A Long Shot, A Sure Miss, by Larissa Shulman

July 16, 2014 2 Comments

Football is a kind of contemporary nationalism, a symbol of a nation’s cultural and spiritual health. For the devout, those for whom football matters most, a match can produce a catharsis so profound and moving as to shake an individual to his core. It can also break a nation’s heart, as we recently saw during Brazil’s shattering home-defeat against Germany. This is all to say that football is much more than just football (except, that is, for soccer-playing Americans.)

Photo credit: Karim Jaafar | AFP | Getty Images, taken from CNBC
That is why Qatar’s bid to host the FIFA 2022 World Cup is loaded with a significance that is greater than the rights to host the world’s most watched game. Qatar’s winning bid means that it will be the first Middle Eastern country to host the World Cup. While this comes as a boon for the Arab world, it is accompanied by a host of problems, some of which are unique to Qatar and the Qatari bid, and others which are endemic to the Cup itself.

Lacking a vibrant football culture, Qatar seemed an unlikely choice to host the Cup from the outset.  The Arab World, moreover, is far from being the global heart of the game. This is not to diminish the importance of how the Arab World connects to its football teams. It is only to say that FIFA fans and players alike might be more at home in a locale that is more accustomed to, and invested in, football culture. 

Qatar also faces internal hurdles for hosting the game; temperatures reaching 49 degrees celsius during the summer raise concern for how teams will be able to play in such oppressive heat. Costly air-conditioned stadiums were proposed initially, but with mounting costs and infrastructural shortcomings, it does not seem that the proper cooling mechanisms will be feasible for summer games. To obviate this problem, FIFA proposed moving the games to Winter time, commencing in November and finishing in January. This move, however, puts a wrinkle in the football calendar of leagues around the globe.

Added to this are allegations concerning the legitimacy of the bid itself, casting a dark shadow on the already dubious choice of Qatar as the 2022 host.  Top FIFA officials are suspected to have accepted millions in bribes from Qatari billionaire Mohamed bin Hammam, accusations nefarious enough to warrant an investigation whose verdict is yet to be determined. Should these allegations be proven true, the bid for the 2022 game will once again be up for grabs.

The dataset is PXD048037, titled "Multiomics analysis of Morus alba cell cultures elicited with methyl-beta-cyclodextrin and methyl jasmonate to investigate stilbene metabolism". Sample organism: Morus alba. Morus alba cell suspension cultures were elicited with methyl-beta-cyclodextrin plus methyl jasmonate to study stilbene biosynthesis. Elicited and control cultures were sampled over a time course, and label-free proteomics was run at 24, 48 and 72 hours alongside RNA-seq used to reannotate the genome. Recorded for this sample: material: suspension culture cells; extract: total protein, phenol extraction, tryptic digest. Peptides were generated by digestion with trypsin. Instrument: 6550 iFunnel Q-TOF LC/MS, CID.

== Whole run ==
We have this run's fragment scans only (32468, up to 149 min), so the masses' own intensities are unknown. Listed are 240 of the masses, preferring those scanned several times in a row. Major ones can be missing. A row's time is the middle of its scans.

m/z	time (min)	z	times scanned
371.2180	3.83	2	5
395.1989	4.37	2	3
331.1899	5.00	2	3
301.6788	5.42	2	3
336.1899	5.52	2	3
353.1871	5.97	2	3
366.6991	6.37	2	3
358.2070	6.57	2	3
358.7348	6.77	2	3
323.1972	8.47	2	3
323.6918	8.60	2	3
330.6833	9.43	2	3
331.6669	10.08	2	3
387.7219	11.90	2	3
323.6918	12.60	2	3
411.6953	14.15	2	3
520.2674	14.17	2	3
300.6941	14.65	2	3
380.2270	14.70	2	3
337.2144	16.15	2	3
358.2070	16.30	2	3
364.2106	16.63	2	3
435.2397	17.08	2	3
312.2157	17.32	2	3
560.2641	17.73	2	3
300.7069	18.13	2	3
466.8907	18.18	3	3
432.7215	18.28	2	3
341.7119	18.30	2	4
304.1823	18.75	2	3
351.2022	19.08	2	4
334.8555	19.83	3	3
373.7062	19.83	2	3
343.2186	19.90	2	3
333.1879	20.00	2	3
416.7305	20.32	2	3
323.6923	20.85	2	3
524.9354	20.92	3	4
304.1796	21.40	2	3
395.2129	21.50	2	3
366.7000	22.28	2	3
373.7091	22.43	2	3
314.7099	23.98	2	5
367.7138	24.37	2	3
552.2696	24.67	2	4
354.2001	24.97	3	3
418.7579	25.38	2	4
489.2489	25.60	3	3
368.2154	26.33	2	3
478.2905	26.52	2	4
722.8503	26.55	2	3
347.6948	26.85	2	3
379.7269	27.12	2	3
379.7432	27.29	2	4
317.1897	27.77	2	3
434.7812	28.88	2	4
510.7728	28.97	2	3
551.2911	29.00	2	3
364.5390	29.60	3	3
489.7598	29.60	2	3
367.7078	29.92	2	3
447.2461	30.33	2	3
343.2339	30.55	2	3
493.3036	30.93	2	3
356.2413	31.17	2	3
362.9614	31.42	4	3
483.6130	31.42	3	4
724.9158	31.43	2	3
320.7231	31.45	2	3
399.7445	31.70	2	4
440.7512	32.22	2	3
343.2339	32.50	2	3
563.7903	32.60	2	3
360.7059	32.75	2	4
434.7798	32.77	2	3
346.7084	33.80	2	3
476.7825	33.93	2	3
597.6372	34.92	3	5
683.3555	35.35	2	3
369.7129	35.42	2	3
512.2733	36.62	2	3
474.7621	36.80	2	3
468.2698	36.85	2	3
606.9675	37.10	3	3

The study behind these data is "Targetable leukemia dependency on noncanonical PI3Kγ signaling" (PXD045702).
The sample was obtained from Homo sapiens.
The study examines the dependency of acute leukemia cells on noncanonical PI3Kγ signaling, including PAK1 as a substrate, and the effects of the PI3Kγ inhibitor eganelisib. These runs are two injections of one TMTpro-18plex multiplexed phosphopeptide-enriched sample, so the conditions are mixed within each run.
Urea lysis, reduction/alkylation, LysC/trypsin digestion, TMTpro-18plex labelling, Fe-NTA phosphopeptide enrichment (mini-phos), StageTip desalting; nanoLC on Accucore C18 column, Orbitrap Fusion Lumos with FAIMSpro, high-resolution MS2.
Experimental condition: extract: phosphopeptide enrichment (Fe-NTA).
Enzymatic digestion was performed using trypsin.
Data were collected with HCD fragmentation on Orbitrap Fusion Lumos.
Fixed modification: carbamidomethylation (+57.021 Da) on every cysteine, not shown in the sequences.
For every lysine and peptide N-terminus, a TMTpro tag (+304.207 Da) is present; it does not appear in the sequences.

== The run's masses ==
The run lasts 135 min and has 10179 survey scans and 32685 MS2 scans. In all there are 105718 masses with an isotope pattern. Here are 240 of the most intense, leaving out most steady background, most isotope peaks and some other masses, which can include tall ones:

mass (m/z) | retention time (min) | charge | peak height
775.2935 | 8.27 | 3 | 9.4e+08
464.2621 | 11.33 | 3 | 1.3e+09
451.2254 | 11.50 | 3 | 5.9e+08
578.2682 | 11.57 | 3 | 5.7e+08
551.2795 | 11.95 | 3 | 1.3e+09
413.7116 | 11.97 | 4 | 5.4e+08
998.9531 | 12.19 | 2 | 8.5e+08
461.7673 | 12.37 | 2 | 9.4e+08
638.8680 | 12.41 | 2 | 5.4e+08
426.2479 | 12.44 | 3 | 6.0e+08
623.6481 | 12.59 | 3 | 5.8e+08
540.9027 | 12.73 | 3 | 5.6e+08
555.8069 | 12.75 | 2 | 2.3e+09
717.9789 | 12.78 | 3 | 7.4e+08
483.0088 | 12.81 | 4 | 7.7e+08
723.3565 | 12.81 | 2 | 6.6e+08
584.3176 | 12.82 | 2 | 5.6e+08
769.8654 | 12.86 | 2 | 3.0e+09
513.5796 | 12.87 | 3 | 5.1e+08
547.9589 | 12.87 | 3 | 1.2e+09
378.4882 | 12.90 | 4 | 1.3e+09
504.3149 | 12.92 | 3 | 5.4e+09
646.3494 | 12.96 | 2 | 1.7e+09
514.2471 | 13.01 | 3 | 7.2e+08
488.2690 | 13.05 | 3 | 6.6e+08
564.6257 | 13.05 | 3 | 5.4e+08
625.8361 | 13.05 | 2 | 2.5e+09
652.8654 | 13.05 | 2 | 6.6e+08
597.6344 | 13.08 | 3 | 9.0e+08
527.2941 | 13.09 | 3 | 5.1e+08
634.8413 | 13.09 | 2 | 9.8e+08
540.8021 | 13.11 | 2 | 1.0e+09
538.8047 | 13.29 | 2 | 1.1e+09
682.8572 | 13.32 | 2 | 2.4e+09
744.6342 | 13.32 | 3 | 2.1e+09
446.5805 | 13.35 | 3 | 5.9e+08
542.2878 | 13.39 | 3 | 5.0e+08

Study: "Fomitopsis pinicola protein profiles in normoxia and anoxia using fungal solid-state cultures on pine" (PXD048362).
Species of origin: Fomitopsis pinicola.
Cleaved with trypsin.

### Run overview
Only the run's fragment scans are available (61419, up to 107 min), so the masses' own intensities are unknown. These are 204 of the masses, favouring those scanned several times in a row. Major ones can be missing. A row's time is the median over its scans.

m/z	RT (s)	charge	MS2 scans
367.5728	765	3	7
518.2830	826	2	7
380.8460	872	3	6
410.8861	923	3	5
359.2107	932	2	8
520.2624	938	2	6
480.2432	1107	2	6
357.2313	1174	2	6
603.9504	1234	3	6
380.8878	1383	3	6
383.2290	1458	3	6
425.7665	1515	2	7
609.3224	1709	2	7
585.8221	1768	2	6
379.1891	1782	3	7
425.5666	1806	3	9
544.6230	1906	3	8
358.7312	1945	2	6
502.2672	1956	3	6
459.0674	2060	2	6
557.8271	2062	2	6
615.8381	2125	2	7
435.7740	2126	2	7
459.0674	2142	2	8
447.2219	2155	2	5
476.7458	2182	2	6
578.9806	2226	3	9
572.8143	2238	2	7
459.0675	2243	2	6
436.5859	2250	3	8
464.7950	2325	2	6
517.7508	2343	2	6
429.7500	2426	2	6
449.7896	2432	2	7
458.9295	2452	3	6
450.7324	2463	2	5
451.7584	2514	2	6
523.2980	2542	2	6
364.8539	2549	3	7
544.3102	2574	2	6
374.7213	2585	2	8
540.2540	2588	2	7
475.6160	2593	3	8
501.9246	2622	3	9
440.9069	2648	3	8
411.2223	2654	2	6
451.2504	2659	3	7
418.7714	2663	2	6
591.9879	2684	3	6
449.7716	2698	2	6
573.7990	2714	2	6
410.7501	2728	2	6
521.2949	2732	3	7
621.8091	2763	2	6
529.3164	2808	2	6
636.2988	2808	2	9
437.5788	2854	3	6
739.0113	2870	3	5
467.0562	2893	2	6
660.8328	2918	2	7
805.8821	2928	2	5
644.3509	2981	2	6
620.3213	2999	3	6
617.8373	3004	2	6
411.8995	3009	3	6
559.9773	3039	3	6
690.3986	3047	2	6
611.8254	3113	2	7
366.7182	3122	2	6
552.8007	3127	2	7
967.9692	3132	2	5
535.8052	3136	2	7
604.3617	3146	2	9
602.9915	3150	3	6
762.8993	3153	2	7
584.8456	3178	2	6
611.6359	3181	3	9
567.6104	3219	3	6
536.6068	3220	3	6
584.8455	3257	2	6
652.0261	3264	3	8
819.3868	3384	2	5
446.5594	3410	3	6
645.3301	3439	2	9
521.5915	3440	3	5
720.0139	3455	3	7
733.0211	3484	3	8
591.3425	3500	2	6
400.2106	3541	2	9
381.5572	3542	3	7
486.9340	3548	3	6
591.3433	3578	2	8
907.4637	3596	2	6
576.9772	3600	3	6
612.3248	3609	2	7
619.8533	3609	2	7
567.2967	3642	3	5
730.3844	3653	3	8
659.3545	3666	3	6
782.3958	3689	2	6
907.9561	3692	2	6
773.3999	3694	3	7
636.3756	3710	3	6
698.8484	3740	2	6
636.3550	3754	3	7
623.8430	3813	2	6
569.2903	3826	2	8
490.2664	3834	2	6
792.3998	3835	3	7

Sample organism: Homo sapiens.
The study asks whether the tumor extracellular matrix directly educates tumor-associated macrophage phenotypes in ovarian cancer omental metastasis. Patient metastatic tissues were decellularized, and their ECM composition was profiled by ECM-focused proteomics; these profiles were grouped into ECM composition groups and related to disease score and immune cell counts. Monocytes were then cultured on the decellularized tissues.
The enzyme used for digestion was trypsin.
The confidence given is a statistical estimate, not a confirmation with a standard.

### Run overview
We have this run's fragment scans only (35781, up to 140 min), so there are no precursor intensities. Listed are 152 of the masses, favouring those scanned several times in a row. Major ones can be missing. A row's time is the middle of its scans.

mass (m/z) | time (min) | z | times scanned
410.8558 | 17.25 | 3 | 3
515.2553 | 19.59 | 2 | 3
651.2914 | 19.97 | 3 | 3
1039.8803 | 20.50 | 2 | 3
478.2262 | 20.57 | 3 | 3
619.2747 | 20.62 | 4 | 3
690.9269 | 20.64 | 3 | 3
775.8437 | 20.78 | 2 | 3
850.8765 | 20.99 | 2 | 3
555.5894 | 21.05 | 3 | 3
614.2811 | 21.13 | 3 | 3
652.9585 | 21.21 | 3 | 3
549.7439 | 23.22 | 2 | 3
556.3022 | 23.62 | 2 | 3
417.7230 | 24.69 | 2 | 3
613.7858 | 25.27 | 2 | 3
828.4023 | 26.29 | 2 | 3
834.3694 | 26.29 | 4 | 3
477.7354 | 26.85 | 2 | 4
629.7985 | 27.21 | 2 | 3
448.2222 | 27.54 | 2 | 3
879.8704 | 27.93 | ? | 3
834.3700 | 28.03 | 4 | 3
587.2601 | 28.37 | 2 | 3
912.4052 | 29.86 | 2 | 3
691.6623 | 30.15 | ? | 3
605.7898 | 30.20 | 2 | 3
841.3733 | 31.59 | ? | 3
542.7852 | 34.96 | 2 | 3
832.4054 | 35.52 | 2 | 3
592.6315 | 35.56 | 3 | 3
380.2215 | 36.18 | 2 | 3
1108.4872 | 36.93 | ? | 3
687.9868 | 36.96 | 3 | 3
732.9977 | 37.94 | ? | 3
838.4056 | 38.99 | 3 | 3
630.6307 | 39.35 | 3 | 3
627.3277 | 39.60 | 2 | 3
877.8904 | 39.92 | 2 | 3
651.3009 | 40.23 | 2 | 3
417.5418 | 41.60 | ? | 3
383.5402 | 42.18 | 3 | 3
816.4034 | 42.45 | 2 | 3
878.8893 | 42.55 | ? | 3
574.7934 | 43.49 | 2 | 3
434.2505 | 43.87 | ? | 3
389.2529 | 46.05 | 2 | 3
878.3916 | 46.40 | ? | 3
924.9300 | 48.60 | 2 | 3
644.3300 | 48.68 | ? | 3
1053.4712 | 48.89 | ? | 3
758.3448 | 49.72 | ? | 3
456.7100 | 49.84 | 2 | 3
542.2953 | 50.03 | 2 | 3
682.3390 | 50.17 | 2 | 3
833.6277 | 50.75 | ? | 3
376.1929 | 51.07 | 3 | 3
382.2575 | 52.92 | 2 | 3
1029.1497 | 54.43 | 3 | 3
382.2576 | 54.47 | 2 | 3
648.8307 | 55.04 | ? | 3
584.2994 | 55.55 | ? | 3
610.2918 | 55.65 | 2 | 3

Compounding this are the scandalous human rights violations of the foreign workers who were brought in to build the extravagant cityscape of stadiums. These stadiums, costing Qatar and its sponsors some $4 billion, seem exorbitant for a country of a mere 1.7 million people whose football culture is incipient at best and minuscule at worst.

Taken together or separately, the issues Qatar and FIFA face by maintaining the 2022 bid are severe, and this post does not lay out the comprehensive gamut of them.  Even if Qatar and FIFA withstand the investigation, and Qatar keeps the bid, the fervor, pride, and spirit surrounding the Qatari bid choice feel snuffed out.

Should the bid be determined null, and it seems that this will be the case, the Arab World will be deprived a cultural milestone. Following this, a breeding ground of contention and rage will be left wide open. With an increasingly isolated, messy Arab World, whose borders are currently in the process of being redrawn, it is a step in the wrong direction to take a point of pride and make it a point of contention. By doing this, FIFA risks representing further alienation of the Arab World from the West. 

Of course, this alienation is the clear lesser of the two evils.  Yet, it is impossible to ignore, especially with a century already marred by contentious and bloody Middle Eastern relations with the West. Though far from the wars of the Levant, the Qatari bid was a dangerous gamble and will now be an ugly mess to clean up.  The lesson learned is not a new one. It is one that tells us that our Western imports, the things we consider “global”, cannot be transposed onto the Middle East with an alacrity we take for granted.


Diwaniyya Contributor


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